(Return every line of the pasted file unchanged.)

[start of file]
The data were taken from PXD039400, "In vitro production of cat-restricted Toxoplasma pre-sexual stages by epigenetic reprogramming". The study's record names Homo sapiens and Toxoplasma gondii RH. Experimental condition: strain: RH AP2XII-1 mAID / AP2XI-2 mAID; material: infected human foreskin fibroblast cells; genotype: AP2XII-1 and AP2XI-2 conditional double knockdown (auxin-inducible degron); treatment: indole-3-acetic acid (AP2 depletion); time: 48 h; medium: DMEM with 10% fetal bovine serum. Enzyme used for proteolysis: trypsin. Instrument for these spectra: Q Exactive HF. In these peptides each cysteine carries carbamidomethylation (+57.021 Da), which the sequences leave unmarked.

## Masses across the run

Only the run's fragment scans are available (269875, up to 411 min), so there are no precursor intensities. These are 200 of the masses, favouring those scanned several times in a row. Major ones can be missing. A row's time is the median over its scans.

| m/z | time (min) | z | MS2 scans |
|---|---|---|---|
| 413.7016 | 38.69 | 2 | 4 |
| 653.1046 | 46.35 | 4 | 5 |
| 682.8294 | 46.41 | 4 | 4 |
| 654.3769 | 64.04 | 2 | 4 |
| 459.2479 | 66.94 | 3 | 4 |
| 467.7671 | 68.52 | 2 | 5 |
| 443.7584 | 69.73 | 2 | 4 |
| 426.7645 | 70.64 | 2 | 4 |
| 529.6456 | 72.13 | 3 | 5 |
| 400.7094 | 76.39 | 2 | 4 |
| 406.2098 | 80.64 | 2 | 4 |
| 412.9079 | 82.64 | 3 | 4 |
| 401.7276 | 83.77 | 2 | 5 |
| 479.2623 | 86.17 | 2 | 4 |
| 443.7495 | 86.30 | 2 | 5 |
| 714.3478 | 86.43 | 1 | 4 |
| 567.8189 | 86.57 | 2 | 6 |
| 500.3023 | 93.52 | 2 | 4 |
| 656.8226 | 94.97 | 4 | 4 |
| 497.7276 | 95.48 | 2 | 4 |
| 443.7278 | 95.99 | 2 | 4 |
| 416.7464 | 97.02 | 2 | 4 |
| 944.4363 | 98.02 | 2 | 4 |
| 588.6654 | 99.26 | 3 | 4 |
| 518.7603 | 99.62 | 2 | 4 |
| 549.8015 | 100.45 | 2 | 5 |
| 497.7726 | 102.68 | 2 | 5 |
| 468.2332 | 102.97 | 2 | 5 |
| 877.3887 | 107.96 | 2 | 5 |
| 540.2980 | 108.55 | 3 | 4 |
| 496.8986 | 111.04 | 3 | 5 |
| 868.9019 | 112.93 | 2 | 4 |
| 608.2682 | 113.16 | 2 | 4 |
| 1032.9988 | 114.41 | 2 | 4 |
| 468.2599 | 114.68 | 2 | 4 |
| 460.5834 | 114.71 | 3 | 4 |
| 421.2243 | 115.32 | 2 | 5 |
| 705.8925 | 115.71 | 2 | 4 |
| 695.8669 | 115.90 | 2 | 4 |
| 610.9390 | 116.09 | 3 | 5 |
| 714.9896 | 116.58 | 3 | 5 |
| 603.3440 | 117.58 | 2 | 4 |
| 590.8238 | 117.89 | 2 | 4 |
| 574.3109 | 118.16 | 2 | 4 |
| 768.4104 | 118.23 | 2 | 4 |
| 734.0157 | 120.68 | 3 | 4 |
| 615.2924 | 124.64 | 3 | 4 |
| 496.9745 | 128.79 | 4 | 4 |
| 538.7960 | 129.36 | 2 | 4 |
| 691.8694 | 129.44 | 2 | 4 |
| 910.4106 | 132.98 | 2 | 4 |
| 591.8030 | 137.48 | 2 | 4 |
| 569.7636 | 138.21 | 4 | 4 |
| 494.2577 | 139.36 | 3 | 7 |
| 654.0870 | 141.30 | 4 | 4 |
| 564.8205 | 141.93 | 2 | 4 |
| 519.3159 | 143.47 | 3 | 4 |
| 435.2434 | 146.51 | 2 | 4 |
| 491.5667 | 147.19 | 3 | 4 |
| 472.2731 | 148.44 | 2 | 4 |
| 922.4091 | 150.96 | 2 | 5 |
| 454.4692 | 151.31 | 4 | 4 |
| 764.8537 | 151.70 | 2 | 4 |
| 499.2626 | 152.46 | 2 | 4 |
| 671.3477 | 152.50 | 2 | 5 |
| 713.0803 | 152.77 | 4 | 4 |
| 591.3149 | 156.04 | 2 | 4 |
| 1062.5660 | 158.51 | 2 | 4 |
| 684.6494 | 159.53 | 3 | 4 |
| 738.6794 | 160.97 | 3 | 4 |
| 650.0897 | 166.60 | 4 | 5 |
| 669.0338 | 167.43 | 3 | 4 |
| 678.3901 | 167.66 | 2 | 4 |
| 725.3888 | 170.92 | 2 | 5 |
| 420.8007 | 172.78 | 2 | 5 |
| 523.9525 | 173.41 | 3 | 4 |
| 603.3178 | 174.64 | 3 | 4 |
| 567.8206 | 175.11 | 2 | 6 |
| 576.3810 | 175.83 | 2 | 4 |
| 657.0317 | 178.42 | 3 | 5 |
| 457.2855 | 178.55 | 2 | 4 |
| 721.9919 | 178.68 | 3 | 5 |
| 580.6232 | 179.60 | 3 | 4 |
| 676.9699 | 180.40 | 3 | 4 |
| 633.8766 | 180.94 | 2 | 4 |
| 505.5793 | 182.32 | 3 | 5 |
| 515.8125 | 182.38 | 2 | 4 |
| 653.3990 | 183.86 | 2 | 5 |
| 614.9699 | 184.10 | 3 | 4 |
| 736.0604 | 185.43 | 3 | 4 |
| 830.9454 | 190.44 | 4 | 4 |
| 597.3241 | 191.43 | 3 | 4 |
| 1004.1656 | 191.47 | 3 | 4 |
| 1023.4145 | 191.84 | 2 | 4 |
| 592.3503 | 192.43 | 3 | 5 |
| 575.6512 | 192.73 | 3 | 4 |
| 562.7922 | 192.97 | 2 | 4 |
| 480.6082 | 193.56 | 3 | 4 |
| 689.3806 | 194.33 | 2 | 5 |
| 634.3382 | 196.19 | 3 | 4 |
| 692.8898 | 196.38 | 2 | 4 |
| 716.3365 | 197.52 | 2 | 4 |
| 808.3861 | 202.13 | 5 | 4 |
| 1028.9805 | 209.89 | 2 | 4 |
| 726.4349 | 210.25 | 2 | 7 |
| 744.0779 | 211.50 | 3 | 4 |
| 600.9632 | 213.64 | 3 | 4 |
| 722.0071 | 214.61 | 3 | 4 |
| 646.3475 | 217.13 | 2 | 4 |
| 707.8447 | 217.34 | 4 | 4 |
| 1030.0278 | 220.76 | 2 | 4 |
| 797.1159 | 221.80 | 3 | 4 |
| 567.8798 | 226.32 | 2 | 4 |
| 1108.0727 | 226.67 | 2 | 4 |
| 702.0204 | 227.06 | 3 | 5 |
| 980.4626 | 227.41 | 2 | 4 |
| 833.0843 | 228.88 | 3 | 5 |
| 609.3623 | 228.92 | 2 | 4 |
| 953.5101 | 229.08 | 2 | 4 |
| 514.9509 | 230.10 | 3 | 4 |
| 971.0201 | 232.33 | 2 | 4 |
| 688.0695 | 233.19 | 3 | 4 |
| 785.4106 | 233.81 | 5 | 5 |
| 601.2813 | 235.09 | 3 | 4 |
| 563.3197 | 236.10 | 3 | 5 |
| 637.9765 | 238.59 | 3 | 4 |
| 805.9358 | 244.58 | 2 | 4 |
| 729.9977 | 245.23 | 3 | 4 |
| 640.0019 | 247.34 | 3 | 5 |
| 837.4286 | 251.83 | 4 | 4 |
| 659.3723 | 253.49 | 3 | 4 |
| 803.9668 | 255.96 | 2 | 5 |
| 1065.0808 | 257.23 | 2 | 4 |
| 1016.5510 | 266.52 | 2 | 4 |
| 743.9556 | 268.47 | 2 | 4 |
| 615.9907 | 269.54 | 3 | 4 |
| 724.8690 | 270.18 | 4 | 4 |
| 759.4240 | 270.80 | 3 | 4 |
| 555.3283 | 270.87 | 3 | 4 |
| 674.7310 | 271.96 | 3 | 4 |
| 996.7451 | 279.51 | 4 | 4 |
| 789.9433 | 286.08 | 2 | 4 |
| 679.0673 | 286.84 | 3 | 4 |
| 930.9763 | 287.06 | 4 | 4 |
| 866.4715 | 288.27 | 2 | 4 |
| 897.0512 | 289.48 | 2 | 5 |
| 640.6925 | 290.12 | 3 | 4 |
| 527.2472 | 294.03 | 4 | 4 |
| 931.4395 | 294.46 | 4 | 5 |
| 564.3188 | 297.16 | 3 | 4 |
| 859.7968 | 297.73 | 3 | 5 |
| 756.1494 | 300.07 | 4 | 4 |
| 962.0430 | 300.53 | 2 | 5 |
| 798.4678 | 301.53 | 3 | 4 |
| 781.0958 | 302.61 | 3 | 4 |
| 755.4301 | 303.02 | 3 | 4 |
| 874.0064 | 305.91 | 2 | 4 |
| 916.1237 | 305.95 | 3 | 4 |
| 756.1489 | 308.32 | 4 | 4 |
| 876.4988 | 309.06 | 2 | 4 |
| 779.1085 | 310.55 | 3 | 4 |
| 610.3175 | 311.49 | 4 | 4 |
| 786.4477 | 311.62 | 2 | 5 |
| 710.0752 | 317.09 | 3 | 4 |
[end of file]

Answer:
The data were taken from PXD039400, "In vitro production of cat-restricted Toxoplasma pre-sexual stages by epigenetic reprogramming". The study's record names Homo sapiens and Toxoplasma gondii RH. Experimental condition: strain: RH AP2XII-1 mAID / AP2XI-2 mAID; material: infected human foreskin fibroblast cells; genotype: AP2XII-1 and AP2XI-2 conditional double knockdown (auxin-inducible degron); treatment: indole-3-acetic acid (AP2 depletion); time: 48 h; medium: DMEM with 10% fetal bovine serum. Enzyme used for proteolysis: trypsin. Instrument for these spectra: Q Exactive HF. In these peptides each cysteine carries carbamidomethylation (+57.021 Da), which the sequences leave unmarked.

## Masses across the run

Only the run's fragment scans are available (269875, up to 411 min), so there are no precursor intensities. These are 200 of the masses, favouring those scanned several times in a row. Major ones can be missing. A row's time is the median over its scans.

| m/z | time (min) | z | MS2 scans |
|---|---|---|---|
| 413.7016 | 38.69 | 2 | 4 |
| 653.1046 | 46.35 | 4 | 5 |
| 682.8294 | 46.41 | 4 | 4 |
| 654.3769 | 64.04 | 2 | 4 |
| 459.2479 | 66.94 | 3 | 4 |
| 467.7671 | 68.52 | 2 | 5 |
| 443.7584 | 69.73 | 2 | 4 |
| 426.7645 | 70.64 | 2 | 4 |
| 529.6456 | 72.13 | 3 | 5 |
| 400.7094 | 76.39 | 2 | 4 |
| 406.2098 | 80.64 | 2 | 4 |
| 412.9079 | 82.64 | 3 | 4 |
| 401.7276 | 83.77 | 2 | 5 |
| 479.2623 | 86.17 | 2 | 4 |
| 443.7495 | 86.30 | 2 | 5 |
| 714.3478 | 86.43 | 1 | 4 |
| 567.8189 | 86.57 | 2 | 6 |
| 500.3023 | 93.52 | 2 | 4 |
| 656.8226 | 94.97 | 4 | 4 |
| 497.7276 | 95.48 | 2 | 4 |
| 443.7278 | 95.99 | 2 | 4 |
| 416.7464 | 97.02 | 2 | 4 |
| 944.4363 | 98.02 | 2 | 4 |
| 588.6654 | 99.26 | 3 | 4 |
| 518.7603 | 99.62 | 2 | 4 |
| 549.8015 | 100.45 | 2 | 5 |
| 497.7726 | 102.68 | 2 | 5 |
| 468.2332 | 102.97 | 2 | 5 |
| 877.3887 | 107.96 | 2 | 5 |
| 540.2980 | 108.55 | 3 | 4 |
| 496.8986 | 111.04 | 3 | 5 |
| 868.9019 | 112.93 | 2 | 4 |
| 608.2682 | 113.16 | 2 | 4 |
| 1032.9988 | 114.41 | 2 | 4 |
| 468.2599 | 114.68 | 2 | 4 |
| 460.5834 | 114.71 | 3 | 4 |
| 421.2243 | 115.32 | 2 | 5 |
| 705.8925 | 115.71 | 2 | 4 |
| 695.8669 | 115.90 | 2 | 4 |
| 610.9390 | 116.09 | 3 | 5 |
| 714.9896 | 116.58 | 3 | 5 |
| 603.3440 | 117.58 | 2 | 4 |
| 590.8238 | 117.89 | 2 | 4 |
| 574.3109 | 118.16 | 2 | 4 |
| 768.4104 | 118.23 | 2 | 4 |
| 734.0157 | 120.68 | 3 | 4 |
| 615.2924 | 124.64 | 3 | 4 |
| 496.9745 | 128.79 | 4 | 4 |
| 538.7960 | 129.36 | 2 | 4 |
| 691.8694 | 129.44 | 2 | 4 |
| 910.4106 | 132.98 | 2 | 4 |
| 591.8030 | 137.48 | 2 | 4 |
| 569.7636 | 138.21 | 4 | 4 |
| 494.2577 | 139.36 | 3 | 7 |
| 654.0870 | 141.30 | 4 | 4 |
| 564.8205 | 141.93 | 2 | 4 |
| 519.3159 | 143.47 | 3 | 4 |
| 435.2434 | 146.51 | 2 | 4 |
| 491.5667 | 147.19 | 3 | 4 |
| 472.2731 | 148.44 | 2 | 4 |
| 922.4091 | 150.96 | 2 | 5 |
| 454.4692 | 151.31 | 4 | 4 |
| 764.8537 | 151.70 | 2 | 4 |
| 499.2626 | 152.46 | 2 | 4 |
| 671.3477 | 152.50 | 2 | 5 |
| 713.0803 | 152.77 | 4 | 4 |
| 591.3149 | 156.04 | 2 | 4 |
| 1062.5660 | 158.51 | 2 | 4 |
| 684.6494 | 159.53 | 3 | 4 |
| 738.6794 | 160.97 | 3 | 4 |
| 650.0897 | 166.60 | 4 | 5 |
| 669.0338 | 167.43 | 3 | 4 |
| 678.3901 | 167.66 | 2 | 4 |
| 725.3888 | 170.92 | 2 | 5 |
| 420.8007 | 172.78 | 2 | 5 |
| 523.9525 | 173.41 | 3 | 4 |
| 603.3178 | 174.64 | 3 | 4 |
| 567.8206 | 175.11 | 2 | 6 |
| 576.3810 | 175.83 | 2 | 4 |
| 657.0317 | 178.42 | 3 | 5 |
| 457.2855 | 178.55 | 2 | 4 |
| 721.9919 | 178.68 | 3 | 5 |
| 580.6232 | 179.60 | 3 | 4 |
| 676.9699 | 180.40 | 3 | 4 |
| 633.8766 | 180.94 | 2 | 4 |
| 505.5793 | 182.32 | 3 | 5 |
| 515.8125 | 182.38 | 2 | 4 |
| 653.3990 | 183.86 | 2 | 5 |
| 614.9699 | 184.10 | 3 | 4 |
| 736.0604 | 185.43 | 3 | 4 |
| 830.9454 | 190.44 | 4 | 4 |
| 597.3241 | 191.43 | 3 | 4 |
| 1004.1656 | 191.47 | 3 | 4 |
| 1023.4145 | 191.84 | 2 | 4 |
| 592.3503 | 192.43 | 3 | 5 |
| 575.6512 | 192.73 | 3 | 4 |
| 562.7922 | 192.97 | 2 | 4 |
| 480.6082 | 193.56 | 3 | 4 |
| 689.3806 | 194.33 | 2 | 5 |
| 634.3382 | 196.19 | 3 | 4 |
| 692.8898 | 196.38 | 2 | 4 |
| 716.3365 | 197.52 | 2 | 4 |
| 808.3861 | 202.13 | 5 | 4 |
| 1028.9805 | 209.89 | 2 | 4 |
| 726.4349 | 210.25 | 2 | 7 |
| 744.0779 | 211.50 | 3 | 4 |
| 600.9632 | 213.64 | 3 | 4 |
| 722.0071 | 214.61 | 3 | 4 |
| 646.3475 | 217.13 | 2 | 4 |
| 707.8447 | 217.34 | 4 | 4 |
| 1030.0278 | 220.76 | 2 | 4 |
| 797.1159 | 221.80 | 3 | 4 |
| 567.8798 | 226.32 | 2 | 4 |
| 1108.0727 | 226.67 | 2 | 4 |
| 702.0204 | 227.06 | 3 | 5 |
| 980.4626 | 227.41 | 2 | 4 |
| 833.0843 | 228.88 | 3 | 5 |
| 609.3623 | 228.92 | 2 | 4 |
| 953.5101 | 229.08 | 2 | 4 |
| 514.9509 | 230.10 | 3 | 4 |
| 971.0201 | 232.33 | 2 | 4 |
| 688.0695 | 233.19 | 3 | 4 |
| 785.4106 | 233.81 | 5 | 5 |
| 601.2813 | 235.09 | 3 | 4 |
| 563.3197 | 236.10 | 3 | 5 |
| 637.9765 | 238.59 | 3 | 4 |
| 805.9358 | 244.58 | 2 | 4 |
| 729.9977 | 245.23 | 3 | 4 |
| 640.0019 | 247.34 | 3 | 5 |
| 837.4286 | 251.83 | 4 | 4 |
| 659.3723 | 253.49 | 3 | 4 |
| 803.9668 | 255.96 | 2 | 5 |
| 1065.0808 | 257.23 | 2 | 4 |
| 1016.5510 | 266.52 | 2 | 4 |
| 743.9556 | 268.47 | 2 | 4 |
| 615.9907 | 269.54 | 3 | 4 |
| 724.8690 | 270.18 | 4 | 4 |
| 759.4240 | 270.80 | 3 | 4 |
| 555.3283 | 270.87 | 3 | 4 |
| 674.7310 | 271.96 | 3 | 4 |
| 996.7451 | 279.51 | 4 | 4 |
| 789.9433 | 286.08 | 2 | 4 |
| 679.0673 | 286.84 | 3 | 4 |
| 930.9763 | 287.06 | 4 | 4 |
| 866.4715 | 288.27 | 2 | 4 |
| 897.0512 | 289.48 | 2 | 5 |
| 640.6925 | 290.12 | 3 | 4 |
| 527.2472 | 294.03 | 4 | 4 |
| 931.4395 | 294.46 | 4 | 5 |
| 564.3188 | 297.16 | 3 | 4 |
| 859.7968 | 297.73 | 3 | 5 |
| 756.1494 | 300.07 | 4 | 4 |
| 962.0430 | 300.53 | 2 | 5 |
| 798.4678 | 301.53 | 3 | 4 |
| 781.0958 | 302.61 | 3 | 4 |
| 755.4301 | 303.02 | 3 | 4 |
| 874.0064 | 305.91 | 2 | 4 |
| 916.1237 | 305.95 | 3 | 4 |
| 756.1489 | 308.32 | 4 | 4 |
| 876.4988 | 309.06 | 2 | 4 |
| 779.1085 | 310.55 | 3 | 4 |
| 610.3175 | 311.49 | 4 | 4 |
| 786.4477 | 311.62 | 2 | 5 |
| 710.0752 | 317.09 | 3 | 4 |